Although prostate cancer (PCa) is the most frequently diagnosed cancer in males, little is known about the mechanisms involved in its progression. Recent in vitro studies suggest that coactivators of the androgen receptor play an important role in PCa progression. We have shown previously that p300 is involved in androgen receptor transactivation. In the present work, we studied 95 patients with biopsy-proven PCa who underwent prostatectomy as treatment of their tumors between 1995 and 1998. We found that p300 correlated with in vivo proliferation (P = 0.009) as determined by MIB-I expression. Moreover, high levels of p300 in biopsies predicted larger tumor volumes (P < 0.001), extraprostatic extension (P = 0.003), and seminal vesicle involvement (P = 0.002) at prostatectomy, as well as PCa progression after surgery (P = 0.01). Furthermore, we found that the disruption of p300 transcripts through small interfering RNA inhibited PCa cell proliferation both at the basal level and on interleukin 6 stimulation. We conclude that p300 plays an important role in PCa cell proliferation, as well as PCa progression.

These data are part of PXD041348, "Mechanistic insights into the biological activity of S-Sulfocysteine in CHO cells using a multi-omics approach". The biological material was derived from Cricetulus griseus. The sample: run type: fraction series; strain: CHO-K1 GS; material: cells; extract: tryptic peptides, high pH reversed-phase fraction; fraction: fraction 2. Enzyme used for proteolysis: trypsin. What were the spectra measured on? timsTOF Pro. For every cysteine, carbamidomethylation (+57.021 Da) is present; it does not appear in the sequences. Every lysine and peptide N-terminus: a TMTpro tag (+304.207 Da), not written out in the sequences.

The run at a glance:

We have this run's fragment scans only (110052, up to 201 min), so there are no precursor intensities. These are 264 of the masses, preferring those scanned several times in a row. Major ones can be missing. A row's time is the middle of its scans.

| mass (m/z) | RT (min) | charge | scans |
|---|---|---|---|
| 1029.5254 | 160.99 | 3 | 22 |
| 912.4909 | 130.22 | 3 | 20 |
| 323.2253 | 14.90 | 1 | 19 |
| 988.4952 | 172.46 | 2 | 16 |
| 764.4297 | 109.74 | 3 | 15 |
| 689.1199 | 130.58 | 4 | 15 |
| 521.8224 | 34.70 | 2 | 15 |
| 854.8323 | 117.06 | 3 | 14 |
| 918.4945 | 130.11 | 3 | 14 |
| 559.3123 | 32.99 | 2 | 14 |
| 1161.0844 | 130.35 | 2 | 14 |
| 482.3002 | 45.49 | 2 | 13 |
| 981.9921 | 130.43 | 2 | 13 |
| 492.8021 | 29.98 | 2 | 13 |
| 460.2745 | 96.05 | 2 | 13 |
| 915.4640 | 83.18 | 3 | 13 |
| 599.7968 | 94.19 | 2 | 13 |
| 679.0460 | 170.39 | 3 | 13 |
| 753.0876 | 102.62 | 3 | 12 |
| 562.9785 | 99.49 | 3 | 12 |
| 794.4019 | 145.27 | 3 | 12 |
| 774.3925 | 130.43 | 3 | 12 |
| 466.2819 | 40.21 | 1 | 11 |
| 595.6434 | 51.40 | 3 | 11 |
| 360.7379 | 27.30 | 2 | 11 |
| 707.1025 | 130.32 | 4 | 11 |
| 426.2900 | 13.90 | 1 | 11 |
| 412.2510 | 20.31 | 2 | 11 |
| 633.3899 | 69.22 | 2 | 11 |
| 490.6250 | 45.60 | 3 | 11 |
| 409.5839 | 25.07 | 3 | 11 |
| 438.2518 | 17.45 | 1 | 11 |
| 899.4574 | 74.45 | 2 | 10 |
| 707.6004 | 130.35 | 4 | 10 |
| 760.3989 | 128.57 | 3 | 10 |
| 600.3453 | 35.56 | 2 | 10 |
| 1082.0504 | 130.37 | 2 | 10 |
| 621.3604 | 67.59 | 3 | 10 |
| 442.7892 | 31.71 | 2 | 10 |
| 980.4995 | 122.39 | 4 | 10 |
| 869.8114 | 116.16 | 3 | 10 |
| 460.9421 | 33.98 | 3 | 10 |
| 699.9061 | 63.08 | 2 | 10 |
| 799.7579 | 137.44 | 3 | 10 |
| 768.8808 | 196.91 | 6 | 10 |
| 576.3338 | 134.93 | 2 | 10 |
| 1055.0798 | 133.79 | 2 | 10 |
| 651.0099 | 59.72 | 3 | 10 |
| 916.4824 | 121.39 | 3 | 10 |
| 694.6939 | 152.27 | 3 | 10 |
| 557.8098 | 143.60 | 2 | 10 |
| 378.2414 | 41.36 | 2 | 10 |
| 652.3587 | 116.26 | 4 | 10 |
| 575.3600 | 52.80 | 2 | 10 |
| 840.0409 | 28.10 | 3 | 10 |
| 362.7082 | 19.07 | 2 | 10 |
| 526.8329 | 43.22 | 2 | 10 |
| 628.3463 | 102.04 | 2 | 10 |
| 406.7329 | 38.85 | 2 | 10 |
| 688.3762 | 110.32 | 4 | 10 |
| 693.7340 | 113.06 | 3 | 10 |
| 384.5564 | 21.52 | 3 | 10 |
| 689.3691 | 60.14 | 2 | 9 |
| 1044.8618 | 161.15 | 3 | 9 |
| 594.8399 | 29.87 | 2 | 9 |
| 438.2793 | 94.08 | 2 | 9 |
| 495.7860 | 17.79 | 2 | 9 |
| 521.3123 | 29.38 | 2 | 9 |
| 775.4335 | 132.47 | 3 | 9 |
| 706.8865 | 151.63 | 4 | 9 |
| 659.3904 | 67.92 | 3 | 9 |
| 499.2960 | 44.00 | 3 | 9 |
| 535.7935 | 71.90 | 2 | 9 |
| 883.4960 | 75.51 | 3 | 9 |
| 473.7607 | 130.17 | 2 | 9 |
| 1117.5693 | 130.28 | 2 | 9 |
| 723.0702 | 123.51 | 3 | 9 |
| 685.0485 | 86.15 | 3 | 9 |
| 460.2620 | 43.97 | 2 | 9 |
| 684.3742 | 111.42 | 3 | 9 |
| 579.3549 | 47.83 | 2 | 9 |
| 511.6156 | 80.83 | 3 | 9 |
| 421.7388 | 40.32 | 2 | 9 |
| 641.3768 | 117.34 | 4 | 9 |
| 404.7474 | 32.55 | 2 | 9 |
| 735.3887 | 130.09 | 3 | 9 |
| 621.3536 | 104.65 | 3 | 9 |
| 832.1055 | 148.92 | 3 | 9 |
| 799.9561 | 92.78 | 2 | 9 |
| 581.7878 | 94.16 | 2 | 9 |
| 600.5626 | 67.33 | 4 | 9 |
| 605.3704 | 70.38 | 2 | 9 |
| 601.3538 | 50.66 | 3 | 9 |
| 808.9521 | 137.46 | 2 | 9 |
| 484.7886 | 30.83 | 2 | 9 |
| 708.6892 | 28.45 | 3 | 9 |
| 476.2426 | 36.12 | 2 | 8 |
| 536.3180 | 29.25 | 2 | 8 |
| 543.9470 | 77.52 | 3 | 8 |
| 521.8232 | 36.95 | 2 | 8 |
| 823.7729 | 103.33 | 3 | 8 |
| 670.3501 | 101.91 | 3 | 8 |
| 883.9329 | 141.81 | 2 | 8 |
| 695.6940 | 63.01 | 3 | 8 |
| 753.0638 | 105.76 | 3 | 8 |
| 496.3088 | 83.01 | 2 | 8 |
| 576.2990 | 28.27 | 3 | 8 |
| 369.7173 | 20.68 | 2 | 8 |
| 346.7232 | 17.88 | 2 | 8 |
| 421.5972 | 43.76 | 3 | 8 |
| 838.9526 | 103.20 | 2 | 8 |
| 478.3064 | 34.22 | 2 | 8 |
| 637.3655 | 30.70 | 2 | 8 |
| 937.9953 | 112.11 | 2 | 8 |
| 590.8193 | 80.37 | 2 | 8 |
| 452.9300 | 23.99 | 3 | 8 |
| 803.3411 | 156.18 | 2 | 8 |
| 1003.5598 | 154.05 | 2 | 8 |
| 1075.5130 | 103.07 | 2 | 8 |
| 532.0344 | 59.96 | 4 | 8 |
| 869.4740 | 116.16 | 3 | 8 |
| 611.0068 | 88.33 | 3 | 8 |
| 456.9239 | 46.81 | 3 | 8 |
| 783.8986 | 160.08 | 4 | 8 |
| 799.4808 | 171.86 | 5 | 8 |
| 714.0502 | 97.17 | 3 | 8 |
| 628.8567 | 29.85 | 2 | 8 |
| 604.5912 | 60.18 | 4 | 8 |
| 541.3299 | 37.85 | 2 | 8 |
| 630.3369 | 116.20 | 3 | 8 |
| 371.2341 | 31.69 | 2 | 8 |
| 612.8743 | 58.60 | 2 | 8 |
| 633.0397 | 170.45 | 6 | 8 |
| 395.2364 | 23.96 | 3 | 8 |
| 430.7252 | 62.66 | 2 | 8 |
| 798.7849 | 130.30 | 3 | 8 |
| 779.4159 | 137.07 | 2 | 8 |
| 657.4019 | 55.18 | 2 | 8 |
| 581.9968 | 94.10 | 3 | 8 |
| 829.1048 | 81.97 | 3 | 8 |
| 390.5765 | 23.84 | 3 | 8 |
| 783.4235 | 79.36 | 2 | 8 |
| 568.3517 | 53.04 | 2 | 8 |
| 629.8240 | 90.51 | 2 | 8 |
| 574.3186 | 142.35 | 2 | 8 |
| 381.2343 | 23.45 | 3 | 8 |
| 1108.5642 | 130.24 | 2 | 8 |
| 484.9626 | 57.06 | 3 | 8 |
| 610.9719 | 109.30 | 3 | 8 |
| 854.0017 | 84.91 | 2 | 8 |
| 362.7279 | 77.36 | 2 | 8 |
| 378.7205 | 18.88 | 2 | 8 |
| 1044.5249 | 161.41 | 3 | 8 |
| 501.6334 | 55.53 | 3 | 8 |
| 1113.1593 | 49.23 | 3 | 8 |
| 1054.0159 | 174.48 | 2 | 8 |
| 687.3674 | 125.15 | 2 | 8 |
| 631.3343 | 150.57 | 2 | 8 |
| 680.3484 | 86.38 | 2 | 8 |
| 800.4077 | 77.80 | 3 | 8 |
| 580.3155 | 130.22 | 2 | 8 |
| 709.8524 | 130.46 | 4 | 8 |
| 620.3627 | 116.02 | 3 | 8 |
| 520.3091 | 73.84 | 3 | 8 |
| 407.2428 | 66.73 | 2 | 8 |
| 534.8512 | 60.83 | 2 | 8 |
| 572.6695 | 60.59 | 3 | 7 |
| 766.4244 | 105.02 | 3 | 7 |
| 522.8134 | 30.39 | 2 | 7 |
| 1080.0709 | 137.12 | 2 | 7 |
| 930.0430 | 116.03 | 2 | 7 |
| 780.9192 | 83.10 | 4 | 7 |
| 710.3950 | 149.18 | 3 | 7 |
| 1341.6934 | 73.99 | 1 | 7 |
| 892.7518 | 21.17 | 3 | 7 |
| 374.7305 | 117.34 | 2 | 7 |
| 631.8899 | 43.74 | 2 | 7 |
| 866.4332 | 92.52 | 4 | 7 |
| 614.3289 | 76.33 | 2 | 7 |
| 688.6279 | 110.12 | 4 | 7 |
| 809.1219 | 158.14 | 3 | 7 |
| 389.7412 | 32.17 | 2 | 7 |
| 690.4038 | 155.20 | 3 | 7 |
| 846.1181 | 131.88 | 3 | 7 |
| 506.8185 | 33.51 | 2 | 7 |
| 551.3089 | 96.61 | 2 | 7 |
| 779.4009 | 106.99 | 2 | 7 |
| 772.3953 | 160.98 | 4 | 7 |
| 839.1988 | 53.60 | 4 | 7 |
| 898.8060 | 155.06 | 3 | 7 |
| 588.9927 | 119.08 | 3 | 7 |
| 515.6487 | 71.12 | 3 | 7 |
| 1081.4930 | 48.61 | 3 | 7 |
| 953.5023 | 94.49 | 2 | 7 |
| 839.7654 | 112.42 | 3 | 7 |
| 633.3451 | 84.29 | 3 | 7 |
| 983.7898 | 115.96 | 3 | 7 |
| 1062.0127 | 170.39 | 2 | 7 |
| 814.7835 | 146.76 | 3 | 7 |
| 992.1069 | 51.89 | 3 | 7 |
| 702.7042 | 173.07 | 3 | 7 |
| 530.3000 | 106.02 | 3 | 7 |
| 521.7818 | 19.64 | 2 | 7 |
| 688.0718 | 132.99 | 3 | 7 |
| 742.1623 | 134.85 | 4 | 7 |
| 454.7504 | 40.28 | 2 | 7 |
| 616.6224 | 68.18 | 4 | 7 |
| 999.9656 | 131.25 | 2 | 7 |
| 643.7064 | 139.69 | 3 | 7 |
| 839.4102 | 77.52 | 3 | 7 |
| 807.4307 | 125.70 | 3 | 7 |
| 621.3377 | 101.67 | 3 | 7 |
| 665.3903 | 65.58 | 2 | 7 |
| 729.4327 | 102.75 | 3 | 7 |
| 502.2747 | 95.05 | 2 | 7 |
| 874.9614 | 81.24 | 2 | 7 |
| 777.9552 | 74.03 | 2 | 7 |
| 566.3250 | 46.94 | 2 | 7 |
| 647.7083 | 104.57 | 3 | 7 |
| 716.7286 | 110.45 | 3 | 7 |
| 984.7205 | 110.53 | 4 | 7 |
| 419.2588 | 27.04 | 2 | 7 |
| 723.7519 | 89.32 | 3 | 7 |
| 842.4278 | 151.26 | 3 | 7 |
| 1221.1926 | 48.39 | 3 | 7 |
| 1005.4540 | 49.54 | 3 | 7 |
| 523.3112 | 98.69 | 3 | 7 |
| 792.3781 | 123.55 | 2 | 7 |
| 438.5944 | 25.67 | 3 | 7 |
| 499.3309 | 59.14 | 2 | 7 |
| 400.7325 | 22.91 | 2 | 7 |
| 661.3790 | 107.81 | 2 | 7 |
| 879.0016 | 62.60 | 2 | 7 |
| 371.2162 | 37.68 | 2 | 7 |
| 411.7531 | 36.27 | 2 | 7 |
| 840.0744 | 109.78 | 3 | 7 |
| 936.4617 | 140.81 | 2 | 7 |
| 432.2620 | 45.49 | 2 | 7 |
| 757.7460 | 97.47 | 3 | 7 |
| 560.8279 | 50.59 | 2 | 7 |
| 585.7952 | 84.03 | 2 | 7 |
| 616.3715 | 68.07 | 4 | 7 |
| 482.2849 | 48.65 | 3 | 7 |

|Original language||English (US)|
|Number of pages||3|
|State||Published - Nov 15 2003|
ASJC Scopus subject areas
- Cancer Research